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    ADAM19 and ADAMTS4 expression in Human Optic Nerve Head Astrocytes
    (2024-03-21) Easo, Tony; Rangan, Rajiv; Tovar-Vidales, Tara
    Purpose: Glaucoma is characterized by the degeneration and death of retinal ganglion cells and their axons causing irreversible blindness. Various risk factors contribute to glaucoma onset, including intraocular pressure (IOP), age, and family history. In glaucoma, the primary site of damage is the optic nerve head (ONH). ONH astrocytes, a major cell type in the LC, are believed to play a significant role in the pathological remodeling of extracellular matrix (ECM) during glaucoma. Glaucoma patients have increased levels of transforming growth factor beta 2 (TGFβ2) in their aqueous humor, trabecular meshwork and ONH. TGFβ2 is a profibrotic cytokine known to induce the synthesis and deposition of ECM. Previously, we performed RNA sequencing of ONH astrocytes in which disintegrin and metalloproteinases (ADAMs) and ADAM with thrombospondin motifs (ADAMTS) were significantly dysregulated with TGFβ2 treatment compared to controls. ADAMs and ADAMTS4 influence cell phenotype by affecting cell adhesion, migration, proteolysis, and signaling pathways. The purpose of the present study was to determine a) if ONH astrocytes express ADAM19 and ADAMTS4 in ONH astrocytes and b) determine if TGFβ2 regulates ADAM19 and ADAMTS4 expression in ONH astrocytes. Methods: Primary human ONH astrocyte cell strains (n=3) were treated with TGFβ2 (5ng/ml) or with a vehicle control for 48 hours. The effects of TGFβ2 on ADAM19 and ADAMTS4 were determined by qPCR and western blots using primary human ONH astrocyte cell cultures. Results: ADAM19 and ADAMTS4 were expressed in ONH astrocytes. Treatment with TGFβ2 significantly increased mRNA levels of ADAM19 and ADAMTS4. However, western blot analysis showed no significant change in ADAM19 protein expression compared to control, while ADAMTS4 was increased with TGFβ2 compared to control. Conclusions: TGFβ2 modulated the expression of ADAM19 and ADAMTS4 in ONH astrocytes. ADAM19 and ADAMTS4 may contribute to the pathogenic remodeling of the ONH in glaucoma. While further studies are needed, this research aims to shed light on the intricate mechanisms underlying glaucoma pathogenesis.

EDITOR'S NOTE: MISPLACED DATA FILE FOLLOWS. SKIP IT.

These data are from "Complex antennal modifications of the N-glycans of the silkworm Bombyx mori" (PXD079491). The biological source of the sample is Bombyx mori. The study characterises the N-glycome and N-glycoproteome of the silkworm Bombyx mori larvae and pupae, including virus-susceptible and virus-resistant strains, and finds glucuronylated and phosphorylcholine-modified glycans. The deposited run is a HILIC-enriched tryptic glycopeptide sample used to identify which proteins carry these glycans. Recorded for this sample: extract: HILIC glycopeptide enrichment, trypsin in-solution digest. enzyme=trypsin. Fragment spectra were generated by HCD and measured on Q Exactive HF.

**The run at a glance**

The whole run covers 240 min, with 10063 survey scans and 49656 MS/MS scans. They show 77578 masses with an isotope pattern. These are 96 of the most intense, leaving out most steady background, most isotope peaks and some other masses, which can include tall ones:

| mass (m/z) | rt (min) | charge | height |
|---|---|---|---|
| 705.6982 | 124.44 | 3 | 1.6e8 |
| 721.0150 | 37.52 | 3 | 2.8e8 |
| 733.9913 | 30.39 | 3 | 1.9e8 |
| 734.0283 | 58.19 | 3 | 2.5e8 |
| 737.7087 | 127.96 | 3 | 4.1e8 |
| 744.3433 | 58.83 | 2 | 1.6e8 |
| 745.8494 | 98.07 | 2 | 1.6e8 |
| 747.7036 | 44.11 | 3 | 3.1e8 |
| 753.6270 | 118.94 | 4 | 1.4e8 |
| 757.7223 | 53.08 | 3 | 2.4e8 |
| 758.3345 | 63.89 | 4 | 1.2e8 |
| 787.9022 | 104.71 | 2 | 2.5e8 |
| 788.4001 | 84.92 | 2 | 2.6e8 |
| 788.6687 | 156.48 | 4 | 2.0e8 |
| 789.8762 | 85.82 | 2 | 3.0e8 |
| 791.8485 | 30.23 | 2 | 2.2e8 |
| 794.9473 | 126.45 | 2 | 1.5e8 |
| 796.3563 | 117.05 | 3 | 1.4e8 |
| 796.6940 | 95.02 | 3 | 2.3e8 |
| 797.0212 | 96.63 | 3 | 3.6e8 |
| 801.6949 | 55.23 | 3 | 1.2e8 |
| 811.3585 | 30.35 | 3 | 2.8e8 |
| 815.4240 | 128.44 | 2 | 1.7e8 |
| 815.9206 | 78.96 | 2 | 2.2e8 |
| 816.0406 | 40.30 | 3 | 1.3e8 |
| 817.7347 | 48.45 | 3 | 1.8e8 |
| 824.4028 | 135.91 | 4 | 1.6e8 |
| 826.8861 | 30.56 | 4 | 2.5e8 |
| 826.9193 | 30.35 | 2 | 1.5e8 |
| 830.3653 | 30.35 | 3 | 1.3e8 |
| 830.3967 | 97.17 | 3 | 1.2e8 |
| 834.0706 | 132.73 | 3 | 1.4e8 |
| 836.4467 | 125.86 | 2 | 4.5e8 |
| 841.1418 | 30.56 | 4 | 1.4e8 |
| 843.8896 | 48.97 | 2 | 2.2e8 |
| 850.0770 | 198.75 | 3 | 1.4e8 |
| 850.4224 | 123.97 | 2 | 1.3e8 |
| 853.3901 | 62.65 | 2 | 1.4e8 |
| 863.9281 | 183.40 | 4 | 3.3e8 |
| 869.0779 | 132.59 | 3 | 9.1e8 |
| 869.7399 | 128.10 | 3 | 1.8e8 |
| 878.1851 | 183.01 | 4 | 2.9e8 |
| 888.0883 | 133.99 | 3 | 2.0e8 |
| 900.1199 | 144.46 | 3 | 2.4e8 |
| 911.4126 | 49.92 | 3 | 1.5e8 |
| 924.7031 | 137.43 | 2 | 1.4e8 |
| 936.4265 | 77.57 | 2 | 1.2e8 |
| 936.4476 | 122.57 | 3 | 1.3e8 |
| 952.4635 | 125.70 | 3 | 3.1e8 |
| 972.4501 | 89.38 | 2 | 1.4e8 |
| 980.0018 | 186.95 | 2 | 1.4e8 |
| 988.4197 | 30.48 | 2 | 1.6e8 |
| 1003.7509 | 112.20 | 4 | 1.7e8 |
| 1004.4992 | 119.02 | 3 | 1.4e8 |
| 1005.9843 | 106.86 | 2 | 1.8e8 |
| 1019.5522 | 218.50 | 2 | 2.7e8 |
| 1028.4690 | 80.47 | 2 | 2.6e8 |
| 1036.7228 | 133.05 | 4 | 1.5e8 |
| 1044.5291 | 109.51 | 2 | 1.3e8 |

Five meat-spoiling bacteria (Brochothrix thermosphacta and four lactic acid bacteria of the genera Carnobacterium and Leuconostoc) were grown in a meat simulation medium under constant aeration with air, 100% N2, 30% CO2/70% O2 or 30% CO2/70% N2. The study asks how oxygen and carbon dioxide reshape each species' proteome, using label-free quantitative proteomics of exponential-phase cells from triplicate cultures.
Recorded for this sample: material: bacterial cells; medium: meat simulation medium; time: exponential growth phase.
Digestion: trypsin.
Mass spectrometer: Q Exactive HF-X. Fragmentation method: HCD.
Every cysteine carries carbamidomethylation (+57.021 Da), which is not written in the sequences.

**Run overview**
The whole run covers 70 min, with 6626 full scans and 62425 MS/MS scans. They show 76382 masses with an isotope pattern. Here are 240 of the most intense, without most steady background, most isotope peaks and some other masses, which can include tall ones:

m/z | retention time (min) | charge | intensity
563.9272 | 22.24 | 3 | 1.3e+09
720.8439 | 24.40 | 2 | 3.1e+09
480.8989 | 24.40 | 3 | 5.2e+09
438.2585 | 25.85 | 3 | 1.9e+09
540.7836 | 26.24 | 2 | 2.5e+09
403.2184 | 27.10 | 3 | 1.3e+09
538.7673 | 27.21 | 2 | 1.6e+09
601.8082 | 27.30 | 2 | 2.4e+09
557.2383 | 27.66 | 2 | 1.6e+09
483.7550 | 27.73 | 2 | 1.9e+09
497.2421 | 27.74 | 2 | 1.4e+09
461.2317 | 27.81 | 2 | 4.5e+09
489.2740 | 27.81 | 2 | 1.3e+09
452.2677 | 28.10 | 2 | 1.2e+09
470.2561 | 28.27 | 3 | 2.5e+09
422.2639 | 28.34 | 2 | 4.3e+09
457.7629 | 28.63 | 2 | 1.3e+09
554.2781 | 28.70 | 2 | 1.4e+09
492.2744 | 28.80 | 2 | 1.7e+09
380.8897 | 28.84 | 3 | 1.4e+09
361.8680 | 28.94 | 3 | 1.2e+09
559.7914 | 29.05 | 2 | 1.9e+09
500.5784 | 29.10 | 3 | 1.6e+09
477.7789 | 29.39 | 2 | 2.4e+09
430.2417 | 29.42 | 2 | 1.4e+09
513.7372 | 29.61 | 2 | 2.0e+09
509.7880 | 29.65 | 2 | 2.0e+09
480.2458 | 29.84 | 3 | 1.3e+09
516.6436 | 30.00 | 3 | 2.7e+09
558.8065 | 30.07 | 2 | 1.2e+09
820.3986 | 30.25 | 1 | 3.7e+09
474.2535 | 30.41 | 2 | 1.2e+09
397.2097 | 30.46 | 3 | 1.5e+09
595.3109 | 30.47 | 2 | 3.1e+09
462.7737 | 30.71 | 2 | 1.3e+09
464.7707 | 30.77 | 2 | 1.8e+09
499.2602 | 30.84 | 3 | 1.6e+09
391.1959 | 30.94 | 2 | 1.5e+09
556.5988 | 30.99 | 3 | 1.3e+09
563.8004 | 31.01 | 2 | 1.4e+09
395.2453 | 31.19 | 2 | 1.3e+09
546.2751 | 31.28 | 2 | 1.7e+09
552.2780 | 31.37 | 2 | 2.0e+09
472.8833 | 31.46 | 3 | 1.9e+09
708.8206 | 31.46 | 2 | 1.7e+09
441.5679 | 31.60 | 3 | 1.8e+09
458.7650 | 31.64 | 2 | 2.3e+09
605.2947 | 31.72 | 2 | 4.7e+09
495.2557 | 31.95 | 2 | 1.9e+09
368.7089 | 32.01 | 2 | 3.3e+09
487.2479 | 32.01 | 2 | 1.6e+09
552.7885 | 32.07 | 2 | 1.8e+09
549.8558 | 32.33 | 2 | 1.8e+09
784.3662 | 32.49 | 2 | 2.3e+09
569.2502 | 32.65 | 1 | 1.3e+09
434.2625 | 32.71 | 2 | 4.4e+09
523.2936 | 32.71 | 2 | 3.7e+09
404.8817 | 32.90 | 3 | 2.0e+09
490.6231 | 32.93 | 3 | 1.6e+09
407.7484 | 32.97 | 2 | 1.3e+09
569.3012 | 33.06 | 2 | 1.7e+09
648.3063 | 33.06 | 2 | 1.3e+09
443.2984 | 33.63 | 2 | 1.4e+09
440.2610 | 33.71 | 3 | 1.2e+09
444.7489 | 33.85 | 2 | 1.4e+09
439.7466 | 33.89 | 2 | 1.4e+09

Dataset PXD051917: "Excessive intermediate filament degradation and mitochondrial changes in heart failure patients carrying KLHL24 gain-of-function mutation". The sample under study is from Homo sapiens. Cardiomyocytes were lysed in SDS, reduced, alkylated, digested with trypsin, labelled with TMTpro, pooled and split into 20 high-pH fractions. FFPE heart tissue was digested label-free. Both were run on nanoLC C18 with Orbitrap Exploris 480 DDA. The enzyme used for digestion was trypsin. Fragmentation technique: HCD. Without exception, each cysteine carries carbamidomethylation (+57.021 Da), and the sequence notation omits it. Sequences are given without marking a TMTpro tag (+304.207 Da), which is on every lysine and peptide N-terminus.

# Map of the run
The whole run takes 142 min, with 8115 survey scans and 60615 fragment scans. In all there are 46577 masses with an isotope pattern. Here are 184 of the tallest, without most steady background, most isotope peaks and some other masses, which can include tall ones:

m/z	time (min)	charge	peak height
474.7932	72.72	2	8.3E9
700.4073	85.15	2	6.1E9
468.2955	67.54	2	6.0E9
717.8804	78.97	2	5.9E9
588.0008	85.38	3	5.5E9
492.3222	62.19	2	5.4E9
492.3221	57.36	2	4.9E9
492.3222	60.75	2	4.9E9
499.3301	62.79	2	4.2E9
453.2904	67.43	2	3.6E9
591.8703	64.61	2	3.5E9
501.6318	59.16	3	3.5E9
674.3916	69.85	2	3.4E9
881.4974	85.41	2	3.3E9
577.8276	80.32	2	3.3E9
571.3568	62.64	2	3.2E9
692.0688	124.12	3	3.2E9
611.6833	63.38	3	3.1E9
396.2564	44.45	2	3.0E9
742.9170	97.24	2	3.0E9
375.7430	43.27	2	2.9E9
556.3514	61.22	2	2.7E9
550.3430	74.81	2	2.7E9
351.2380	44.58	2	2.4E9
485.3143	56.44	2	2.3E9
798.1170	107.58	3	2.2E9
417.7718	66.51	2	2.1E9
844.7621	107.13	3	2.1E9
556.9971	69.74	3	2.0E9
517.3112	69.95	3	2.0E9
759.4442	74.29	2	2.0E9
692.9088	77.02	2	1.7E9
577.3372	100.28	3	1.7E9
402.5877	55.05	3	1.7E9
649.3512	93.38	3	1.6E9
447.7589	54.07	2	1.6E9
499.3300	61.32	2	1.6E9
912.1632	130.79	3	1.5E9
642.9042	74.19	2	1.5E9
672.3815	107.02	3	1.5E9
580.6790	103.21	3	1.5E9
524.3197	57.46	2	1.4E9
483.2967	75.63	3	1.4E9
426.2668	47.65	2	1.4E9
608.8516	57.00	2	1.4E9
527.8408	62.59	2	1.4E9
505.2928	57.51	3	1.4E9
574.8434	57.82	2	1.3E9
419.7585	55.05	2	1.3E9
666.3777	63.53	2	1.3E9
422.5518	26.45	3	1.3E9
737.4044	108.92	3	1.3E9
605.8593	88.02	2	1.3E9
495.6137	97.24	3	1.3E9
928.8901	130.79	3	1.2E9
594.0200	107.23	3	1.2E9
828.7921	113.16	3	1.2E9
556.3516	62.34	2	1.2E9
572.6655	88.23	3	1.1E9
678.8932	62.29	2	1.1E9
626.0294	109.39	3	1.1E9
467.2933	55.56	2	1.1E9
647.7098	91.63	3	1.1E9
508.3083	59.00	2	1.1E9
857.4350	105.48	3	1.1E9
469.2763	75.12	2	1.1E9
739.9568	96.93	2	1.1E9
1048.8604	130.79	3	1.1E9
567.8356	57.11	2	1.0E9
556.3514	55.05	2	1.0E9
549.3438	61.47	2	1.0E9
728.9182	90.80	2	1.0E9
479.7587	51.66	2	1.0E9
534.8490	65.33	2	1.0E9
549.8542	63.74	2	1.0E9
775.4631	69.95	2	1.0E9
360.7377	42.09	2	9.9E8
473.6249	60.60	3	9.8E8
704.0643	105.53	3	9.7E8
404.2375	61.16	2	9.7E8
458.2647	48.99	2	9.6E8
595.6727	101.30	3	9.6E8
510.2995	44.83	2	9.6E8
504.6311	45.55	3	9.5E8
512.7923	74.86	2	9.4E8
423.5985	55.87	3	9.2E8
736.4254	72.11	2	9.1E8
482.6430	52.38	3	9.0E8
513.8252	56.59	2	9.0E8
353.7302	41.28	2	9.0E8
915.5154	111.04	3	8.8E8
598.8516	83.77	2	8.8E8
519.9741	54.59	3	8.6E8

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    The Reliability of Artificial Intelligence in Prioritizing Management of Diabetic Macular Edema: A Comparative Study with 2 Retina Specialists
    (2024-03-21) Morcilla, Jericho; Cao, Jessica; Fan, Kenneth; Rahman, Effie; Ngo, Khang; Patel, Sagar; Chaudhary, Varun; Wykoff, Charles
    Purpose There are currently no studies evaluating an Artificial Intelligence (AI) Large Language Model’s (LLM) reliability for ordinally prioritizing patients. In this study, we assess the ChatGPT Plus model (GPT-4) for prioritizing Diabetic Macular Edema (DME) patients, comparing its performance to that of two board-certified retina specialists (RS). We also investigate 2 additional questions: key variables for evaluators (GPT-4 and 2 RS) in DME prioritization, and the impact of incomplete clinical profiles on inter-evaluator agreement. Methods We used anonymized DME data from Retina Consultants of Texas to create 28 patient profiles. These profiles were divided into 4 sets based on ascending Diabetic Retinopathy (DR) severity (Set 1), Central Subfield Thickness (CST) (Set 2), modified Best Corrected Visual Acuity (BCVA) (Set 3), and a randomly organized control set (Set 4). We intentionally modified BCVA in Set 3, resulting in clinically incomplete patient profiles. 2 RS and GPT-4 prioritized patients in each set (e.g., Set 1) according to least to most treatment needs. We calculated the mean Cohen's Kappa (k) across all 4 sets to measure agreement between the 2 RS and the 2 RS with GPT-4 (k = 0.40–0.59 (weak), 0.60–0.79 (moderate), 0.80–0.90 (strong), >0.90 (almost-perfect)). Median RS evaluations were used to calculate individual set k as well as mean set k with GPT-4. Results Evaluations by the 2 RS (denoted RS1 and RS2) and GPT-4 show moderate agreement (Set 3 excluded: RS1-GPT-4 mean set k = 0.631; RS2-GPT-4 mean set k = 0.68). When using the median of RS evaluations, GPT-4's agreement with RS increased within the moderate range (Set 3 excluded: Median RS-GPT-4 mean set k = 0.77). Agreement between the 2 RS was weak (Set 3 excluded: RS1-RS2 mean set k = 0.48). The inclusion of Set 3 in mean set k calculations showed no clear impact. GPT-4 responses/explanations did not acknowledge clinical ambiguities in Set 3, noted by both RS in an optional comment box. Individual k values for Sets 1, 2, 3, and 4 were as follows: 0.58, 0.79, 0.72, 0.93. Conclusions The results reveal that GPT-4 shows promise in reliably prioritizing DME patients compared to RS. Ultimately, GPT-4 achieved moderate-strong (k ≥ 0.60) agreement with RS in DME prioritization. Interestingly, GPT-4’s increased agreement with median RS evaluations could indicate an ability to predict the RS consensus despite moderate disagreement between the 2 RS themselves. This is interesting considering an LLM’s inherent function — mathematically predict the average human response to a given text. This further supports GPT-4’s potential as a clinical tool, offering a grounded perspective in decision-making to assist more nuanced human judgment. Incomplete clinical profiles did not clearly impact agreement, possibly suggesting GPT-4’s adaptability. However, GPT-4 failed to recognize ambiguities in patient profiles that both RS noted. Therefore, human specialists may be better equipped to prevent erroneous decisions when evaluating incomplete or exceptional patient cases. Regarding key variables for prioritization, almost-perfect agreement in the control set (Set 4) warrants investigation into additional variables beyond what is explored in this study.